Related:Microsoft Eyes High-Speed Wireless Network Inside Data Center

  • IT leaders must revisit their end-device wireless connectivity capabilities. Especially for companies that rely on single-carrier cellular connectivity, it may be time to reconsider that approach and whether other technologies might better serve your needs – for example, allowing for multi-SIM/eSIM redundant carrier connectivity or having multiple wireless connectivity options, such as satellite, LoRa, Sigfox, or even WiFi in your end devices. But there’s more to learn here. As much as we hold carriers to higher standards, we can try to avoid their mistakes …  

  • All networking orgs must accelerate monitoring, visibility, observability, and AI investments. As noted above, networks will always have outages and performance degradations. However, networking teams aren’t known for diligent planning ahead and proactive resilience measures. For example, network monitoring solutions are usually an afterthought. After an issue arises, especially when the root cause can’t be found, networking teams will invest in a monitoring solution. Part of the issue is lack of budget for fundamentals versus flashing new concepts, such as autonomous networks, intent-based networking, and networking as a service. But that approach is nothing more than taping a crack on an airplane wing and must be phased out. Uptime and fast remediation are essential for customer experience. This makes network automation, performance management (including visibility, observability, and AIOps), fast analytics for root-cause analysts/CAST, and systemwide improvements via AI all essential. Automation and AI won’t eliminate every outage, but it can help uncover and avoid many outages and performance degradations while running simulations before changes or issues.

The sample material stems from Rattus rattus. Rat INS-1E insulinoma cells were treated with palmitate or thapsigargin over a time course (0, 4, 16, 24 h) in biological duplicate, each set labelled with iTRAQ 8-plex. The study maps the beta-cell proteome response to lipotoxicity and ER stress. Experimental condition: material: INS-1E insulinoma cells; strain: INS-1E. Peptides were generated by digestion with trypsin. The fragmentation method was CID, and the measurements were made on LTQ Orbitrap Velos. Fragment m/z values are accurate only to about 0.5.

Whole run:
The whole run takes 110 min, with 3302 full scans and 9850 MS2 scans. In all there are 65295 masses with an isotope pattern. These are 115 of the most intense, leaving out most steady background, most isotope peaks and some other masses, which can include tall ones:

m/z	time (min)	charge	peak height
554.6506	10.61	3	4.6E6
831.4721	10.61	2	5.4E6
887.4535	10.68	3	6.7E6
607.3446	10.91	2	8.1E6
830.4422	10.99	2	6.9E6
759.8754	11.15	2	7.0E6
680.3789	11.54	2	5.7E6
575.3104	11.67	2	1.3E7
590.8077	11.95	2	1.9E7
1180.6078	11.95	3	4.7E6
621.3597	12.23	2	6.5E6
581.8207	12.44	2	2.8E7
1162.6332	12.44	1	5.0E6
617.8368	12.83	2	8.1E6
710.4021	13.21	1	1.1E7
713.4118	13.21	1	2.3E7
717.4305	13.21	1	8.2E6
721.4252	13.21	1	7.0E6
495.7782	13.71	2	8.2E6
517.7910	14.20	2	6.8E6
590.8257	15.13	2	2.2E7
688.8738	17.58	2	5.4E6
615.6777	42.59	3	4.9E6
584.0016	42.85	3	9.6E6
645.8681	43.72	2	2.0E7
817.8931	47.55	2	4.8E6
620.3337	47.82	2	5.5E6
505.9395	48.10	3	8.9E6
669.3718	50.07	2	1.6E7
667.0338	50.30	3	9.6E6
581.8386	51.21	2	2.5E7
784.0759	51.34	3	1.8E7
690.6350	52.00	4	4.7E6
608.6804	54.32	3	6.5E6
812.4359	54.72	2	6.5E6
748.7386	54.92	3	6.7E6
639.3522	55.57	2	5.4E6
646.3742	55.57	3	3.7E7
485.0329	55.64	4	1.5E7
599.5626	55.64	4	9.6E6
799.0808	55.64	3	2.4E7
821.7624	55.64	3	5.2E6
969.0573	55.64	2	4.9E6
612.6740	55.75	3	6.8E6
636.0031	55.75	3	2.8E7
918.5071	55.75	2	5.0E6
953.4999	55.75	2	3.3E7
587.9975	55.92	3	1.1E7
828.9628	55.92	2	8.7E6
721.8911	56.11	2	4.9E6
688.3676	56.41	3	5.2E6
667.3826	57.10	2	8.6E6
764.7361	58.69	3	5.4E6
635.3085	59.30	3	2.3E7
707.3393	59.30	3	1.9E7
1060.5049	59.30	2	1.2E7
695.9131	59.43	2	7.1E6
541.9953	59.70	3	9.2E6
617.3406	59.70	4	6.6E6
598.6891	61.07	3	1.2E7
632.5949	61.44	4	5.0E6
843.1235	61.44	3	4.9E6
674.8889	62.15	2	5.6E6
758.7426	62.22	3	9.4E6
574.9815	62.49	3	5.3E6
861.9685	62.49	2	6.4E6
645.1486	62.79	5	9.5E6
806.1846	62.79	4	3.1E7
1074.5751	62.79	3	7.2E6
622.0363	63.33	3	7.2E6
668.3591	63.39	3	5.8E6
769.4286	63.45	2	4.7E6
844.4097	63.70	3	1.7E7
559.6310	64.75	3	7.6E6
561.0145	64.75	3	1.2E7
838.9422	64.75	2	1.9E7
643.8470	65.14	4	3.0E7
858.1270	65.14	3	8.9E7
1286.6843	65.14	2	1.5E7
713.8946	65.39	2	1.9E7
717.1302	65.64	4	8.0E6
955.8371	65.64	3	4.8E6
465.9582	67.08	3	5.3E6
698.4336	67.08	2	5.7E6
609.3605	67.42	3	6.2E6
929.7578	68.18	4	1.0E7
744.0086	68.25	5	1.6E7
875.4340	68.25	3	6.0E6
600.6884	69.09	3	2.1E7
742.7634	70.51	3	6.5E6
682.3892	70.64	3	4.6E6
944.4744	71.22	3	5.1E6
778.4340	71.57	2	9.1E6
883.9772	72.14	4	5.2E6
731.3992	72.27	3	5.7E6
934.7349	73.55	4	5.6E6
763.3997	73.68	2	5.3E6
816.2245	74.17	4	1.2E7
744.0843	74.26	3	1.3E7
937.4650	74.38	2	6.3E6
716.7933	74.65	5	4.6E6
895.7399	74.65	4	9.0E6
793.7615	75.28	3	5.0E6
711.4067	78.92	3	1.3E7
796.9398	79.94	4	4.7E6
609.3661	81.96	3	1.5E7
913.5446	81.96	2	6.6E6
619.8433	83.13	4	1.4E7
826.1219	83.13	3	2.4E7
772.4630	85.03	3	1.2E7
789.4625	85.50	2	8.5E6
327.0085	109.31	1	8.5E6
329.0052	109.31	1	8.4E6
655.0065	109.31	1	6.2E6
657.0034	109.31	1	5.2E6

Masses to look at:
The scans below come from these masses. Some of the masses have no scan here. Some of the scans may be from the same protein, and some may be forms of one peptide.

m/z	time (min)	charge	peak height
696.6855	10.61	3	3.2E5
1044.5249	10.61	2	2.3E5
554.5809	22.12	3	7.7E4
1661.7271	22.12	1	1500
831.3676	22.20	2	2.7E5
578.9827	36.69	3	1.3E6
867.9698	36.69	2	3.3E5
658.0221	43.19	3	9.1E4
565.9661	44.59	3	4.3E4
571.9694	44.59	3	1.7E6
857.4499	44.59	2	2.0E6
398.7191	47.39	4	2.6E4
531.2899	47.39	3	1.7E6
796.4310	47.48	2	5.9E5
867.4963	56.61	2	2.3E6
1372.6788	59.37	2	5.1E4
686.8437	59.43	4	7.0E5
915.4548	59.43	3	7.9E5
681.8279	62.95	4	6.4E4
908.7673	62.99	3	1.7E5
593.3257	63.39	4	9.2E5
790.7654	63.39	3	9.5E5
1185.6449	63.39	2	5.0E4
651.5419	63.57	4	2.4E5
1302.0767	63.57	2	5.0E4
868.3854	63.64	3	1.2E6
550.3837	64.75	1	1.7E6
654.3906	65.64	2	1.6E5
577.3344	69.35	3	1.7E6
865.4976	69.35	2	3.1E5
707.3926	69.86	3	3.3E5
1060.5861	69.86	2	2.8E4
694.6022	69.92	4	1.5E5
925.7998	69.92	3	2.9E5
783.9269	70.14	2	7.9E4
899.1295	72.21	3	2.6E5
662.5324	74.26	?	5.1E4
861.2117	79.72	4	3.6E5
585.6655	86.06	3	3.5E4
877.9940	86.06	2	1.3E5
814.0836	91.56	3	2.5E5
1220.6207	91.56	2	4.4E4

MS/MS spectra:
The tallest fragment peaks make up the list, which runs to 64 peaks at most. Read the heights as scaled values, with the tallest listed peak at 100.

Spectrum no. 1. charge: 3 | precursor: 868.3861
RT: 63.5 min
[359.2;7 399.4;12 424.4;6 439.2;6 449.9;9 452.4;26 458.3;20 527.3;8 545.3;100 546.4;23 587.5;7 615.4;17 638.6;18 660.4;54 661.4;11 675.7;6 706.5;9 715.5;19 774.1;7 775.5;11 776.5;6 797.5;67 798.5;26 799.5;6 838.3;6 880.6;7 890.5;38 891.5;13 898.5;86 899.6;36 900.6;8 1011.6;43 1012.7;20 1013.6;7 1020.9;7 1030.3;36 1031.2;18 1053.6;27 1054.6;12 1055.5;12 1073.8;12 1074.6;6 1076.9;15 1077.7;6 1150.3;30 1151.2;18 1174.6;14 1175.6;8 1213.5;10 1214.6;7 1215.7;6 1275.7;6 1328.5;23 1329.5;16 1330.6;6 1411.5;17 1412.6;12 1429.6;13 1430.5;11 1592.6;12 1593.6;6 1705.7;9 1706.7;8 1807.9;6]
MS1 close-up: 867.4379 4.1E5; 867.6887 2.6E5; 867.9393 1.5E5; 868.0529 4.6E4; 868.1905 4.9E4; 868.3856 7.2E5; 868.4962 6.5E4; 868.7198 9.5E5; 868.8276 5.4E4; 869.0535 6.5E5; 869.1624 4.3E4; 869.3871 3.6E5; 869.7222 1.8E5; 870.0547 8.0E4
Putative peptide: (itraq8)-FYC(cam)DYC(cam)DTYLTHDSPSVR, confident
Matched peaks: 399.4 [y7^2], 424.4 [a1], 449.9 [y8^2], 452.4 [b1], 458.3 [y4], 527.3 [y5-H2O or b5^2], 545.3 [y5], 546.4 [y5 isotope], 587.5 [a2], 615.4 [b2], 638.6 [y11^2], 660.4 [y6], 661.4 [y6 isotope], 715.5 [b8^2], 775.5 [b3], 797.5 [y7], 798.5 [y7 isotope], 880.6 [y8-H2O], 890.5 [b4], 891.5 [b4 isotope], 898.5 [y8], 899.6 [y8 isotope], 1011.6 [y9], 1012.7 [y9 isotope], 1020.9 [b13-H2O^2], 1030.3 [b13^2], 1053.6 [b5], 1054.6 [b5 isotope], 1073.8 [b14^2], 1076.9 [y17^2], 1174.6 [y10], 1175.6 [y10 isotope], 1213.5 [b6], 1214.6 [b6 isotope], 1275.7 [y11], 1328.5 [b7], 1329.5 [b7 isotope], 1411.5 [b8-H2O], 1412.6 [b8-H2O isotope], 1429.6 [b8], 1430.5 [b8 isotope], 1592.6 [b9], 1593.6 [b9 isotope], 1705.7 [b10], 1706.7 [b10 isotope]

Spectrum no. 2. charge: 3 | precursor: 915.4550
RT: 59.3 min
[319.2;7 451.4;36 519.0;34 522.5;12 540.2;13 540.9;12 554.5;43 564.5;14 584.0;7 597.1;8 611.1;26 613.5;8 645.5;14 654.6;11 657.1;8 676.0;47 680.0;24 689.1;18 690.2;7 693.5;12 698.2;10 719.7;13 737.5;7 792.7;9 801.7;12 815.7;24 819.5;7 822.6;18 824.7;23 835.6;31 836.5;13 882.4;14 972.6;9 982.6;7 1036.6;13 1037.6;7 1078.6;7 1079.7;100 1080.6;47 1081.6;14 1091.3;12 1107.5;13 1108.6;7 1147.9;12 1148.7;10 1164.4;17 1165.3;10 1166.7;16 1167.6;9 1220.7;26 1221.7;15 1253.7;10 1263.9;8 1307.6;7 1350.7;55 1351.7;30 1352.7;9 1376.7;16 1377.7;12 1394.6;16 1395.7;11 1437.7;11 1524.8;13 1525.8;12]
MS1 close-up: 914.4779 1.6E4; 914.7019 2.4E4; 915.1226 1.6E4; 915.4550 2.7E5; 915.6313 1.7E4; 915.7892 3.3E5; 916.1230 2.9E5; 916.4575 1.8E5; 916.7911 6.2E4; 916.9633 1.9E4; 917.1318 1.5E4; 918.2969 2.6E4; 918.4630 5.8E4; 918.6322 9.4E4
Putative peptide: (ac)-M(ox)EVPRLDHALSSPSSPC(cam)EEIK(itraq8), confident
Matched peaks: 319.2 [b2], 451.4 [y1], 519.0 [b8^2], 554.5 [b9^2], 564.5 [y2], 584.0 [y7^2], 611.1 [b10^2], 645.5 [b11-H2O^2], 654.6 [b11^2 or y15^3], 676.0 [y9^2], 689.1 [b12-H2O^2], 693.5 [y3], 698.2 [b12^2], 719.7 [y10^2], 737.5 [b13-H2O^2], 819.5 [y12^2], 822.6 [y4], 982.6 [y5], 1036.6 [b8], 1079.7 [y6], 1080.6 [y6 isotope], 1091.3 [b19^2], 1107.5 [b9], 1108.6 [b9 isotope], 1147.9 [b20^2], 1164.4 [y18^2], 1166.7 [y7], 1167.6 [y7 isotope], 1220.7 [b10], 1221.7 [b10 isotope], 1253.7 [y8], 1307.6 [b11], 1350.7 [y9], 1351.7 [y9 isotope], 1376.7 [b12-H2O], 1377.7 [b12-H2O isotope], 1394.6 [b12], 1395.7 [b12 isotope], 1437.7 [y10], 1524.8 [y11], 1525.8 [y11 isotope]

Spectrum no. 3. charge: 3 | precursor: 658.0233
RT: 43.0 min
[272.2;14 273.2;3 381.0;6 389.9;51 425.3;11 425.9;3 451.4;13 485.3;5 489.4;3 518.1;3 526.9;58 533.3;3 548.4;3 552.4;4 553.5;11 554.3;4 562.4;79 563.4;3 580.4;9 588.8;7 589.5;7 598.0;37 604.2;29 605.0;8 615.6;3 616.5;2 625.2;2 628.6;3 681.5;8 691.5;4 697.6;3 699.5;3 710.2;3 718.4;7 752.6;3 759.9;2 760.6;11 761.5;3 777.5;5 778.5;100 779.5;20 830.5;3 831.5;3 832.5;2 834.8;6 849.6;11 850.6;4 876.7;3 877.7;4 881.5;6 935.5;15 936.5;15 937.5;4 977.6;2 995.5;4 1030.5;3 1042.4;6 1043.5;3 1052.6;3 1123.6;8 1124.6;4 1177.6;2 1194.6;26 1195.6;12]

• Advanced companies, like carriers, should seek out advanced practices. The expectations for large enterprises, especially carriers, are even higher. It is no longer enough to just invest fully in the items above. They need to push into advanced practices such as businesswide networking fabrics, simulations/digital twins, real-time event communication, etc. Why are these so important? Past segmented networks were discrete components, manually controlled with changes occurring across each network point, sequentially, over a long period. The emergence of businesswide networking fabrics controlled by software, where one change can occur across hundreds if not thousands of devices simultaneously, pushes the need for running scenarios through digital twins to ensure an understanding of the full scope of change before it occurs for elements such as network config changes, updates, upgrades, etc. Carriers should accelerate the adoption of these technologies — similar to the simulations that the aerospace and aircraft industry does before building components, aircrafts, or rockets.

This article originally appeared on the Forrester blog